While addressing customer issues quickly and efficiently is crucial for improving the customer experience and brand loyalty, understanding the underlying motivations and root causes of customer contact is even more valuable.
These insights allow businesses to truly understand what customers are looking for, what challenges they experience, and how they need to interact with services and products. They tell you exactly what challenges are occurring throughout the customer journey from the moment a potential customer interacts with a brand to after they purchase and use the product or service.
By considering customer demand in this way–and not just the number of requests or inquiries received from customers–companies can solve both current issues and prevent them from happening in the future.
When it comes to customer service, relying solely on anecdotal feedback and small sample sizes–such as those collected through customer surveys–often doesn’t provide the confidence and objectivity that the C-suite looks for. But if contact centers can only analyze a few customer calls or online reviews, it’s understandably challenging to have a complete and accurate understanding of the customer experience and any issues they might be facing.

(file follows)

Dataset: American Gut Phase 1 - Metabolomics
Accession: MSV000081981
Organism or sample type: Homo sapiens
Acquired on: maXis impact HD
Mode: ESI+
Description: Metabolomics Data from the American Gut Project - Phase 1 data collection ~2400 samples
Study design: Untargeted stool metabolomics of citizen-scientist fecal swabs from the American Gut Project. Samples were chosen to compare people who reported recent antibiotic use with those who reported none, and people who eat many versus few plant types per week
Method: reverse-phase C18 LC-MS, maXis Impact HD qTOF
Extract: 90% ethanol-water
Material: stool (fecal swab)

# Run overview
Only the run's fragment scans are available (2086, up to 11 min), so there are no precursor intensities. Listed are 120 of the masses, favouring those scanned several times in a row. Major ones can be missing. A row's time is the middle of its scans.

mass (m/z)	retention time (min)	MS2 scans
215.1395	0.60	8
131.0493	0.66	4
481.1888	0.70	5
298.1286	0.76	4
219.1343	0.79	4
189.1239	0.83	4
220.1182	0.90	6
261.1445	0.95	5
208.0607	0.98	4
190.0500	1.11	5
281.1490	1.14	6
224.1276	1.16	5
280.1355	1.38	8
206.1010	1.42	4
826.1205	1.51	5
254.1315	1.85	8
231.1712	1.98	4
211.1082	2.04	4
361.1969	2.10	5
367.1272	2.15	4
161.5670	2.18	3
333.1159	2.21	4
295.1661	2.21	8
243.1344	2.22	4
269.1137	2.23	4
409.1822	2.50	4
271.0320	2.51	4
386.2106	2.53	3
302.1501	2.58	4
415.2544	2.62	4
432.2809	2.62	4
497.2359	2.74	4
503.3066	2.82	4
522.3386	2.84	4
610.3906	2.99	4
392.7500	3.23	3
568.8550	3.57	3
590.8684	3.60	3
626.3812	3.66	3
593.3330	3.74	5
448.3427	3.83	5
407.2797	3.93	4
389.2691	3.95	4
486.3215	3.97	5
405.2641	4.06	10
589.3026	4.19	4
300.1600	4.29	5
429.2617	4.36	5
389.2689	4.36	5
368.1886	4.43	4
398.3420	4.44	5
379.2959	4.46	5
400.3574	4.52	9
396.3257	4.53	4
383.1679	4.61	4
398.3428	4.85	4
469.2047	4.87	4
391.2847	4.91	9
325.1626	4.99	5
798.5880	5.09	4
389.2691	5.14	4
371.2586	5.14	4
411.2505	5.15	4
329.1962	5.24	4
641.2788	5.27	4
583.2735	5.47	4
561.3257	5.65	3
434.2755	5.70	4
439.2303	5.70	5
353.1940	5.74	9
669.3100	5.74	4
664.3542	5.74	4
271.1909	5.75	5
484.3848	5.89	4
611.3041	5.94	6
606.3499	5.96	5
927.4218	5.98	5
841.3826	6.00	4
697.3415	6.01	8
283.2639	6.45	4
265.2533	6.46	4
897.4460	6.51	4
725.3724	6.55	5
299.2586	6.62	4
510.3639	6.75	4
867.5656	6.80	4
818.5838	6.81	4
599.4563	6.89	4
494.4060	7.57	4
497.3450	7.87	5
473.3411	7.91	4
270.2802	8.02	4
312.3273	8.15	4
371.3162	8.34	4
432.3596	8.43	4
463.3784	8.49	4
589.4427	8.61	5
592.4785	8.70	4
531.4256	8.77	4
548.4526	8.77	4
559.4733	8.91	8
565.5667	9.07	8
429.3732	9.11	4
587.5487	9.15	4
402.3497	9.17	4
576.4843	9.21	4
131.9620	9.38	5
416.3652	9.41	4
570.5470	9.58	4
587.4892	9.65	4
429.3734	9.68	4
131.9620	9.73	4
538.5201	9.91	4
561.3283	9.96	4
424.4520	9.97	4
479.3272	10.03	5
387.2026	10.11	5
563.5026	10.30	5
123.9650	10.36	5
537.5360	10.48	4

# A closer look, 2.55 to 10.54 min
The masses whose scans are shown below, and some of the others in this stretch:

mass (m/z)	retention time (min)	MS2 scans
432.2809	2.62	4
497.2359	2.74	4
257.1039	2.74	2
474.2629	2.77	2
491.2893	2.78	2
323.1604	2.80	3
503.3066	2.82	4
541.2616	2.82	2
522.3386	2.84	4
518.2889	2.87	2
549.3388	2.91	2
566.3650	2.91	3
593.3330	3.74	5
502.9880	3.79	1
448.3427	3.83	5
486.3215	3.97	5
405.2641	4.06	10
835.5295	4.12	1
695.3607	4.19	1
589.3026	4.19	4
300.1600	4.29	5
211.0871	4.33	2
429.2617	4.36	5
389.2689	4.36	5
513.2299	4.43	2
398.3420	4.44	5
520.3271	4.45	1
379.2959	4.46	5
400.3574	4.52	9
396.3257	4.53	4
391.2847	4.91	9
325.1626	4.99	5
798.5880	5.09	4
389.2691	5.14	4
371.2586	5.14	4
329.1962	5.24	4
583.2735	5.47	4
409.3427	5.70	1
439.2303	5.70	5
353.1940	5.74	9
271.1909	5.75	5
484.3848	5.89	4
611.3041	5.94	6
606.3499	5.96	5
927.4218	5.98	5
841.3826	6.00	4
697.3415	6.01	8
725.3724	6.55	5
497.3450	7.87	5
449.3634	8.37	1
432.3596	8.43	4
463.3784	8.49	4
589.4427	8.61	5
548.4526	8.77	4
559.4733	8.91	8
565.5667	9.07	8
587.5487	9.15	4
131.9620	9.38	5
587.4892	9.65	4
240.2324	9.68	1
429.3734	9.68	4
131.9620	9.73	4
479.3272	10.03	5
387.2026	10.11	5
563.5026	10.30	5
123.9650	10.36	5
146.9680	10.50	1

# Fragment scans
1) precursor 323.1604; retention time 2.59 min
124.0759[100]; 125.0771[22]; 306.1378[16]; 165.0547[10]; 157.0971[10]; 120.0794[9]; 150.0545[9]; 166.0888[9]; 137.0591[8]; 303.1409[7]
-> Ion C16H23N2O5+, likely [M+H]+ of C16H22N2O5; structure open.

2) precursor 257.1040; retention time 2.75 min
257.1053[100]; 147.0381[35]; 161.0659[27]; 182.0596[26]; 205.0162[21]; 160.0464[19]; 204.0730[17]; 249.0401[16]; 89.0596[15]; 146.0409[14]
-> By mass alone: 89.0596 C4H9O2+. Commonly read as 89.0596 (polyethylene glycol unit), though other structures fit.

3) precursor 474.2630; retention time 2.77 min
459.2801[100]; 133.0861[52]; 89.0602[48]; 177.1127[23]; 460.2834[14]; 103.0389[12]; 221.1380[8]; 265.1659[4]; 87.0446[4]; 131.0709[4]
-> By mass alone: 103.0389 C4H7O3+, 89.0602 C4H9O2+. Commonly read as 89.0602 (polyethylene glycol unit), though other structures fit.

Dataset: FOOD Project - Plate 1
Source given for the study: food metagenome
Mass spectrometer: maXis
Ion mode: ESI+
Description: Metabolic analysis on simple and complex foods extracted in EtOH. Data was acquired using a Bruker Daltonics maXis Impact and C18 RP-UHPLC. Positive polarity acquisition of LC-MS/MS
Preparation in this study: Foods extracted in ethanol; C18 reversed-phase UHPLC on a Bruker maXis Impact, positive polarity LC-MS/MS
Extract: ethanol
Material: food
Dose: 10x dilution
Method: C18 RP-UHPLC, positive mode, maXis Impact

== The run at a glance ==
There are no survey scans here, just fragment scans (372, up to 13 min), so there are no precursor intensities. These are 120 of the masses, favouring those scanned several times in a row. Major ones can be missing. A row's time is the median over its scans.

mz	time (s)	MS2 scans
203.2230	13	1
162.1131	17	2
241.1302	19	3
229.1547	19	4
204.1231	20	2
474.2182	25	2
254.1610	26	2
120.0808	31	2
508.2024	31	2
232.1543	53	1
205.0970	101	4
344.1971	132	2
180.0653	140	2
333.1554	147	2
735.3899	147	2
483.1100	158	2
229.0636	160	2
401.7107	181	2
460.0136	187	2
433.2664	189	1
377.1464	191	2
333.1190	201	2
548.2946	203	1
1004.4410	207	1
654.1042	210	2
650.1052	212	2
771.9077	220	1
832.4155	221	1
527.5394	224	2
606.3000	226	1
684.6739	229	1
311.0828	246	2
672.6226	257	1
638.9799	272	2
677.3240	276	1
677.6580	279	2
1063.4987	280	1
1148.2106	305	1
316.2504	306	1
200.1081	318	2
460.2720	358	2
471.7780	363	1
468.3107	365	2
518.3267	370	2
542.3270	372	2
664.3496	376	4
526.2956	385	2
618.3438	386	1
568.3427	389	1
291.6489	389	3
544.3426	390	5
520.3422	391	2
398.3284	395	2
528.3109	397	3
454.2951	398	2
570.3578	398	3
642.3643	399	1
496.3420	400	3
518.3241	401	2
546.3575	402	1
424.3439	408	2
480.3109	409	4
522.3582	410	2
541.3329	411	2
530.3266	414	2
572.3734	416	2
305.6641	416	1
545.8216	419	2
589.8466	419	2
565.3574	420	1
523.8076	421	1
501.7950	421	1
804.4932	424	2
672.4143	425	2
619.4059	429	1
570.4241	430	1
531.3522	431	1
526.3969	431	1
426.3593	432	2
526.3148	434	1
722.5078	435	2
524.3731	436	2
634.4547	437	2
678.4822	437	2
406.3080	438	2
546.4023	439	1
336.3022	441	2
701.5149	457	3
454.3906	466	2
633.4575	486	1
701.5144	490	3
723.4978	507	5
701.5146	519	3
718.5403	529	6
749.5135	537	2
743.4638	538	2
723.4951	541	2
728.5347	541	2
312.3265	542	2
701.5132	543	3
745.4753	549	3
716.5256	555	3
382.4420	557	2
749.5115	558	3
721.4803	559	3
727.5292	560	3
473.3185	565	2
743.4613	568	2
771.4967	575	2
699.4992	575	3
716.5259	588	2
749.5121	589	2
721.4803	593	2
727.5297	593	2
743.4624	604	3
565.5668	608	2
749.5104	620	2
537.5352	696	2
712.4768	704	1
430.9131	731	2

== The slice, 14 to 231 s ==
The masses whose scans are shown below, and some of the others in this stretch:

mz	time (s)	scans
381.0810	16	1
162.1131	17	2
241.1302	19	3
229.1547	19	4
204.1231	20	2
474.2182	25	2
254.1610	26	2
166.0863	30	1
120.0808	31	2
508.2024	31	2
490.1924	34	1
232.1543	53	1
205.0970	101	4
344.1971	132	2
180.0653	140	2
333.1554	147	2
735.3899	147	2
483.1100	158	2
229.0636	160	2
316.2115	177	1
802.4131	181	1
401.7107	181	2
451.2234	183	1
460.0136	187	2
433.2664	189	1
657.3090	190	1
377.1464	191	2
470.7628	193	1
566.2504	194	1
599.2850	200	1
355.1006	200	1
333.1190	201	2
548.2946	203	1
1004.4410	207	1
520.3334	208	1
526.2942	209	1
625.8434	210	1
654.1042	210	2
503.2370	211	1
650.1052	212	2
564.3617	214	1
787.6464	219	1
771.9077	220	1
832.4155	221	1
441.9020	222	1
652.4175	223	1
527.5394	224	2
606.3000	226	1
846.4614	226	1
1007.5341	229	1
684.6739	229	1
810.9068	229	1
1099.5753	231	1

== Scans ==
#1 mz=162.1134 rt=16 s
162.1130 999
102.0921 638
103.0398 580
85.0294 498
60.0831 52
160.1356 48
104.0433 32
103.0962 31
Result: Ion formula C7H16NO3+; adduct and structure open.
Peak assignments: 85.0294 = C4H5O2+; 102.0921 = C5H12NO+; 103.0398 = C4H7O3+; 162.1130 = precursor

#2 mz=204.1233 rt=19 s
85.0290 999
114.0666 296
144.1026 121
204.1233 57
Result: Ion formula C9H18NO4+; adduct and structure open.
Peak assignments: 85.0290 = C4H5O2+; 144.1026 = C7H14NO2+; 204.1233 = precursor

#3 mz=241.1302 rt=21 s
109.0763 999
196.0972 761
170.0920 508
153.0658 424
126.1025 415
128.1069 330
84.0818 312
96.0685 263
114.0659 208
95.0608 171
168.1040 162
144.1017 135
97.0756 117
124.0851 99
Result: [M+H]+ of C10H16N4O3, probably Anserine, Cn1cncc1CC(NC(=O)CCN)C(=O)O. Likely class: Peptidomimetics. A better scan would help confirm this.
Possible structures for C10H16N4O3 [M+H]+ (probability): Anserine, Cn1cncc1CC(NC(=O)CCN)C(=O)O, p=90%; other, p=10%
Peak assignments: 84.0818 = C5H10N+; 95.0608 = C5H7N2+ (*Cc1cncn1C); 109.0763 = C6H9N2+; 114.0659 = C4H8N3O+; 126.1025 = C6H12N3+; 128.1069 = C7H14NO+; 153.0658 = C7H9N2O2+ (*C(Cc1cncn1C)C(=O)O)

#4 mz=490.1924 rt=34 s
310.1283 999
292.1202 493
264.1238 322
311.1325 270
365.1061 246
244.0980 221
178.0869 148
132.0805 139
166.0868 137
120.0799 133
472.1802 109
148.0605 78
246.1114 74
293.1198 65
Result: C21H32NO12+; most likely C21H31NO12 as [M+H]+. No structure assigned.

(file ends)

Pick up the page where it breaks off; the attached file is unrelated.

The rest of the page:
These limitations mean this data typically can’t convince the C-suite of the need for significant changes in the organization's customer service approach.
To truly lead with irrefutable data, service leaders must gather data that is objective and centered entirely around the needs of customers. This data must be validated at scale and quantified with metrics that can drive decisions, such as those related to revenue, customer sentiment, and cost.
At Operative Intelligence, we analyze 100% of inbound interactions and then break down opportunities to increase revenue by removing paint points, enabling self service, making it easier for customers, and more.
Here’s an example dashboard:
You can dive deeper–into a list of customer pain points ranked by volume–and then drill down even further into each opportunity:
The platform shows the number of impacted customers, the service cost to the business, and the sentiment of this part of the customer experience–which is exactly what executives want to understand.
With this precise data, service leaders can build a compelling case for change that is likely to be embraced by the decision makers of the organization. By gathering and presenting data in this way, contact center managers help to ensure that customer service is viewed as a strategic asset.
It's no longer enough to use call boards to share the customer experience.